Less than 20% of those diagnosed with a brain tumour survive beyond five years
Research is our only hope – young couple determined to help find a cure for brain tumours
A young couple who are fundraising to help find a cure for brain tumours say research is their only hope.
Neil Taylor, aged 33, has undergone surgery, radiotherapy and chemotherapy after being diagnosed with a grade 3 astrocytoma brain tumour last year. He and his wife Alex were recently married and looking forward to the birth of their first child when they were given the life-changing news.
Now they have launched a new fundraising group Neil’s Appeal, which will work with the Brain Tumour Research charity, to fund research into the disease which kills more children and adults under the age of 40 than any other cancer. They want to raise awareness of brain tumours and the fact that, historically, just 1% of the national spend on cancer research has been allocated to the devastating disease.
The couple, who live in Middleton, Manchester, and whose daughter Annabelle, is now one, are inviting people to join them and their supporters – known as #TaylorsWarriors – at a launch party for their fundraising group from 7.30pm on Saturday 17th November at Lock 91, Manchester. They will be talking about their experiences and there will also be chance for people to find out more about Brain Tumour Research and its work.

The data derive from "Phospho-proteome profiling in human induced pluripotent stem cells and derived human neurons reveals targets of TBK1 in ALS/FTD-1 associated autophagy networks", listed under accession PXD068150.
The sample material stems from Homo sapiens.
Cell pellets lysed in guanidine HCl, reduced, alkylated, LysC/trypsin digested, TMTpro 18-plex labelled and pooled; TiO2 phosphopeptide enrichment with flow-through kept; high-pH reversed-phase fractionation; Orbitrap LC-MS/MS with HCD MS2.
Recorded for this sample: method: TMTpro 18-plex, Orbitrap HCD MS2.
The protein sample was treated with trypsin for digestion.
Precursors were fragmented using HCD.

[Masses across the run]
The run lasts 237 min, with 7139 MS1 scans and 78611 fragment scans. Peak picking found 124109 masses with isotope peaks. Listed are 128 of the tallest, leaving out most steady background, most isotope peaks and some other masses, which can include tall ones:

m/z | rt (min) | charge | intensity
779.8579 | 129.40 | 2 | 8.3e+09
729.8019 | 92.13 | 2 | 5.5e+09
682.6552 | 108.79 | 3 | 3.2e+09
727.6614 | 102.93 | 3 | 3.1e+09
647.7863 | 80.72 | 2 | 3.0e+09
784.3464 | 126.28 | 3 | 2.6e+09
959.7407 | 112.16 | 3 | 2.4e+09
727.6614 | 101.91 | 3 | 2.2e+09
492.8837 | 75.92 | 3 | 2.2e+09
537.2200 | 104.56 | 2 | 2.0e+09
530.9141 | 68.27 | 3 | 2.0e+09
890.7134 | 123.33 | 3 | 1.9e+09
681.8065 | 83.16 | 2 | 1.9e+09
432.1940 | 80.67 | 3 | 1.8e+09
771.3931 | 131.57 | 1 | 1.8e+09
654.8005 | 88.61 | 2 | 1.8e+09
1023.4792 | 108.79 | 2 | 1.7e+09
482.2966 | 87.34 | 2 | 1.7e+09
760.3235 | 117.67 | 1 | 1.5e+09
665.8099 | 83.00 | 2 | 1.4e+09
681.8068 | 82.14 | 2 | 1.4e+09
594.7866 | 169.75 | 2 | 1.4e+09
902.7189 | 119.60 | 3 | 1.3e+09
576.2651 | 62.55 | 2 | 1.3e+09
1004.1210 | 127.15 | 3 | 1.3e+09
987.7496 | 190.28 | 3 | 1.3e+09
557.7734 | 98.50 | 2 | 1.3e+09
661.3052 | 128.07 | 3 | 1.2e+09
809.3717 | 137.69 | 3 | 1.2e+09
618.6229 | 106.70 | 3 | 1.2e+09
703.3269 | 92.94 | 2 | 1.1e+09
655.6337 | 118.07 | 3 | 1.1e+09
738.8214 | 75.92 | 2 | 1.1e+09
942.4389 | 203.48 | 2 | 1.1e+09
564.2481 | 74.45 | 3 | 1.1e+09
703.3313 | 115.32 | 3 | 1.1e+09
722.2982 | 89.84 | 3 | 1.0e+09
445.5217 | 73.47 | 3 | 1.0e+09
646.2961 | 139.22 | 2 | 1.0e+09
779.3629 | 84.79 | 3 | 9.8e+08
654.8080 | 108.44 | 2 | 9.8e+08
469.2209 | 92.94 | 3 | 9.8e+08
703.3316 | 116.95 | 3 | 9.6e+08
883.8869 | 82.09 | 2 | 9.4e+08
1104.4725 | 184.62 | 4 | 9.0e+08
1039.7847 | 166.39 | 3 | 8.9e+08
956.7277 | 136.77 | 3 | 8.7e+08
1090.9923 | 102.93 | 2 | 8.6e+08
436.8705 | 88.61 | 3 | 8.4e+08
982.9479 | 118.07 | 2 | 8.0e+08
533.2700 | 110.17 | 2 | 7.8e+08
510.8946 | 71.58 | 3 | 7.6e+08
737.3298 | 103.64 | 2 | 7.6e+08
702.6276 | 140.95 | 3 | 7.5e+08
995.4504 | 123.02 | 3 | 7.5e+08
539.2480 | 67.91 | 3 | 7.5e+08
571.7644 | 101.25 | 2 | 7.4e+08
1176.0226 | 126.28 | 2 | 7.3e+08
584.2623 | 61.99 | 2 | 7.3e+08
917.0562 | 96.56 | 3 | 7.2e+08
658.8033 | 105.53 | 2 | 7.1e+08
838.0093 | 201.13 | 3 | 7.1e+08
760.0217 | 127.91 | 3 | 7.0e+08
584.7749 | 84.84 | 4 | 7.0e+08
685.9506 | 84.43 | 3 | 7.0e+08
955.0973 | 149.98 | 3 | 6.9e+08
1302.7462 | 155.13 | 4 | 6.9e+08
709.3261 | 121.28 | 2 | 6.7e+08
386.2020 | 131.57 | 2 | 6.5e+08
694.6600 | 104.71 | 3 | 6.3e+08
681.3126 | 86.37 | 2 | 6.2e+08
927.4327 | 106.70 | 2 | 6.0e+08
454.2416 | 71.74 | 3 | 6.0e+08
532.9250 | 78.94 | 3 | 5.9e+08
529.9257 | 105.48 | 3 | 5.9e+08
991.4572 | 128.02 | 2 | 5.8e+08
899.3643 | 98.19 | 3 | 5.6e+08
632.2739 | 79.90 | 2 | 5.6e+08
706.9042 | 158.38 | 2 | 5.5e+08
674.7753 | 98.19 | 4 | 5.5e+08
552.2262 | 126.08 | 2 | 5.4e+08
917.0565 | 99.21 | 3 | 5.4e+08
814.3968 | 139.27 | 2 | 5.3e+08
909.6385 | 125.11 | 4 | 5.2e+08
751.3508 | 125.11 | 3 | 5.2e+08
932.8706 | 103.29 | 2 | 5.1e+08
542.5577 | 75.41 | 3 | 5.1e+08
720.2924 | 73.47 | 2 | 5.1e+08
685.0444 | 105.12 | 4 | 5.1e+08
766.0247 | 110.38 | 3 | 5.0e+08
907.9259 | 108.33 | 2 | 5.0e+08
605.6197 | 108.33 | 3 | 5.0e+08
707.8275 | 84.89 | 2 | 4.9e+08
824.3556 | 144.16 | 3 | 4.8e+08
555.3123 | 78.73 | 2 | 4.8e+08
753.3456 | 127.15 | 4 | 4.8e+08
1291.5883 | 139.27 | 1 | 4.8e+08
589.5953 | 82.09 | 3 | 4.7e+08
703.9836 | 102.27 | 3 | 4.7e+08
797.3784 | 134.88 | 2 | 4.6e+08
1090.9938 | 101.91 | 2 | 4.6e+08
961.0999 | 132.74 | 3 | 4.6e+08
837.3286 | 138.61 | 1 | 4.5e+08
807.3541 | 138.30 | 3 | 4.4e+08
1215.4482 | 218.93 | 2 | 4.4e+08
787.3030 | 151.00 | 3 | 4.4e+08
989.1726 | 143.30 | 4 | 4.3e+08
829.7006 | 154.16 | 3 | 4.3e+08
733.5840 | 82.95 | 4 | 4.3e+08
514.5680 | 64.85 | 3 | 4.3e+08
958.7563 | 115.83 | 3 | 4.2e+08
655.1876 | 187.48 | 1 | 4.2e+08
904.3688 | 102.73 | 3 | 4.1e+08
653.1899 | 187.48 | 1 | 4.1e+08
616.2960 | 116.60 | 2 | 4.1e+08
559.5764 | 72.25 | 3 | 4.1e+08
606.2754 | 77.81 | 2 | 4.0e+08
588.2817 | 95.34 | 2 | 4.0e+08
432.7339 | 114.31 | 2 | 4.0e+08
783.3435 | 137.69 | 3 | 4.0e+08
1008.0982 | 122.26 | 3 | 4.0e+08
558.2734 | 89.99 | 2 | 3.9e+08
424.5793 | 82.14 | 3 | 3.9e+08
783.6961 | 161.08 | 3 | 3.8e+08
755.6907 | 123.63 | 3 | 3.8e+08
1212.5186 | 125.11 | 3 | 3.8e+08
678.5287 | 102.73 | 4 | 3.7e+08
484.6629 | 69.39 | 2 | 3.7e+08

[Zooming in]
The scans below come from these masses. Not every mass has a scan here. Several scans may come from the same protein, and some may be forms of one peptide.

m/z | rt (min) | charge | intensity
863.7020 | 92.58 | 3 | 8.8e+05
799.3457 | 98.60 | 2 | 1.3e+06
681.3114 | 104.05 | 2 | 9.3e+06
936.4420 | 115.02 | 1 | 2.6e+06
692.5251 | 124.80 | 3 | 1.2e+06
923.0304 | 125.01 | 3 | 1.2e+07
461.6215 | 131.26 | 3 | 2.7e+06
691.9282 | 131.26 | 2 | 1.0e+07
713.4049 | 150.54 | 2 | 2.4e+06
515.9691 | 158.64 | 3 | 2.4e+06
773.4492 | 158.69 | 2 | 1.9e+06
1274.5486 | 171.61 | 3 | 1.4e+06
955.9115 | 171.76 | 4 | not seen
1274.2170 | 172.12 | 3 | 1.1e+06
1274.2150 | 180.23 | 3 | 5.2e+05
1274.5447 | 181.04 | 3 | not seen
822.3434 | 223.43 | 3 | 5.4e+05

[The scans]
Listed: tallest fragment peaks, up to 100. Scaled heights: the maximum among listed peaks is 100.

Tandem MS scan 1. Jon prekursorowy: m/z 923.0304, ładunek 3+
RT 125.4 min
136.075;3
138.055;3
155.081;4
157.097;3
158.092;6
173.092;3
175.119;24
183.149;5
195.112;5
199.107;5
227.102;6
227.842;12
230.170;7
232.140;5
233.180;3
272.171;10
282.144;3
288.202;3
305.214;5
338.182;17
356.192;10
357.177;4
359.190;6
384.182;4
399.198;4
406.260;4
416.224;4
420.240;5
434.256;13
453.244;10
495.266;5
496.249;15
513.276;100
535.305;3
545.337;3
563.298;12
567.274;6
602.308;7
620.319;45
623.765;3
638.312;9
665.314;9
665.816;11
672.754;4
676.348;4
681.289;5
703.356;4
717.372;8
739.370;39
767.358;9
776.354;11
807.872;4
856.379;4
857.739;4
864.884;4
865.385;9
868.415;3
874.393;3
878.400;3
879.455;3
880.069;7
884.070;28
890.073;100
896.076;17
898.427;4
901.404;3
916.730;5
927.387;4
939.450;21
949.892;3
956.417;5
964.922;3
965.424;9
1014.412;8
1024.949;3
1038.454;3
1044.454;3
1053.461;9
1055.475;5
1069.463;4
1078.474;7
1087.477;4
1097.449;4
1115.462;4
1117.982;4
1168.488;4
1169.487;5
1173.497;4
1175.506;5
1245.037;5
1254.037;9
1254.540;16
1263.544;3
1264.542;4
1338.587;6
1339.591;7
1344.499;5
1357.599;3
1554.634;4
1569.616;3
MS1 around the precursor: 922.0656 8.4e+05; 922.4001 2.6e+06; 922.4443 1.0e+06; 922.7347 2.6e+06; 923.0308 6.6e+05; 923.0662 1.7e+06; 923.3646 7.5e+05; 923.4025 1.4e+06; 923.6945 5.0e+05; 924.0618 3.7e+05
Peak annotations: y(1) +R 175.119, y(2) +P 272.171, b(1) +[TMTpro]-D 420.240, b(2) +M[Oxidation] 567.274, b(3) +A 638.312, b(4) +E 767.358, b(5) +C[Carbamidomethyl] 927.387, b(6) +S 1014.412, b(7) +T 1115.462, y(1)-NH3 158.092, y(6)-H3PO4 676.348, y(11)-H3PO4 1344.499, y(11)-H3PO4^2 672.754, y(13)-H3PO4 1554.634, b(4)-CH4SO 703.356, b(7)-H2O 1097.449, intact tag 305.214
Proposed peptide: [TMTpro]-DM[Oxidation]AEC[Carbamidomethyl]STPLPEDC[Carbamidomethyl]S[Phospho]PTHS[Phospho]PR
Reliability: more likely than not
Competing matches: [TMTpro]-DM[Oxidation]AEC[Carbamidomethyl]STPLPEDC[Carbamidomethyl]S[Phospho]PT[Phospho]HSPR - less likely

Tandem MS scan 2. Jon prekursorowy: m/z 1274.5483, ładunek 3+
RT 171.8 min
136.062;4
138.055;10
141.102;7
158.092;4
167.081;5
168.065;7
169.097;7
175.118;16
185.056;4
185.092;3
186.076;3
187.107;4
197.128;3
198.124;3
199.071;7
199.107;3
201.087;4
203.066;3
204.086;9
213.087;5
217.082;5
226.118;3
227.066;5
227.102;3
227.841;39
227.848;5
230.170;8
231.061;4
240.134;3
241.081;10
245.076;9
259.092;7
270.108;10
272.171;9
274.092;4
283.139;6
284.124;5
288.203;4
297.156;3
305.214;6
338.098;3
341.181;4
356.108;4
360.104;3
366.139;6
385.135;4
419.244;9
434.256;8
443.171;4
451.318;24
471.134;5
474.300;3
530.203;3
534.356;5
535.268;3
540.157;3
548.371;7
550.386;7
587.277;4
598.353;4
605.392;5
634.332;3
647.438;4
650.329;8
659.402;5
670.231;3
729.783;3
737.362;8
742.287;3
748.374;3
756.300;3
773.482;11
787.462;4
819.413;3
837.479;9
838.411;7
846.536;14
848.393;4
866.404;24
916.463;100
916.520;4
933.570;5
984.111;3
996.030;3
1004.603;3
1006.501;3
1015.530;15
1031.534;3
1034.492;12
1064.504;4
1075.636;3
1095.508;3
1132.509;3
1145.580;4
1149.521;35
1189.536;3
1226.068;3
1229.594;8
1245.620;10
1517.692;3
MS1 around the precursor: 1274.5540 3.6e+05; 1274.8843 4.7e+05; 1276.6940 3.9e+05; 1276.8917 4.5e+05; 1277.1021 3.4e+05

Alex, a qualifying paralegal at Gateley plc, said: “We have had such great support from our friends, family and the community since Neil’s diagnosis and we want to celebrate what we have achieved so far and explain to people why we are setting up Neil’s Appeal.
“Neil is just 33, a young dad with so much to live for, yet research into this horrible disease is so poorly funded. No-one knows what the future will bring but the truth is that research is our only hope.
“I am so proud of Neil. Even before his surgery he was raising money – it’s so typical of him that, even when he was going through the early stages of his diagnosis, he was still thinking of others and wanting to raise awareness of something he knew very little about.”
Neil, a franchise supervisor at McDonald’s, completed a 12 month course of chemotherapy in July. He was first taken ill in late December 2016 and was given the devastating diagnosis two months later. One minute they were sharing their baby news and the next they were telling people Neil had a brain tumour and needed surgery.
“I am determined to do what I can and not just for me but for other families who are affected. We are hoping to raise £10,000 for Brain Tumour Research. It is a cause which is so important to us and we are committed to doing all we can in order to raise as much money as we can to improve treatments and help find a cure,” said Neil.
Brain Tumour Research funds sustainable research at Research Centres of Excellence in the UK; it also campaigns for the Government and the larger cancer charities to invest more in research into brain tumours in order to speed up new treatments for patients and, ultimately, to find a cure. The charity is calling for an annual spend of £35m in order to improve survival rates and patient outcomes in line with other cancers such as breast cancer and leukaemia.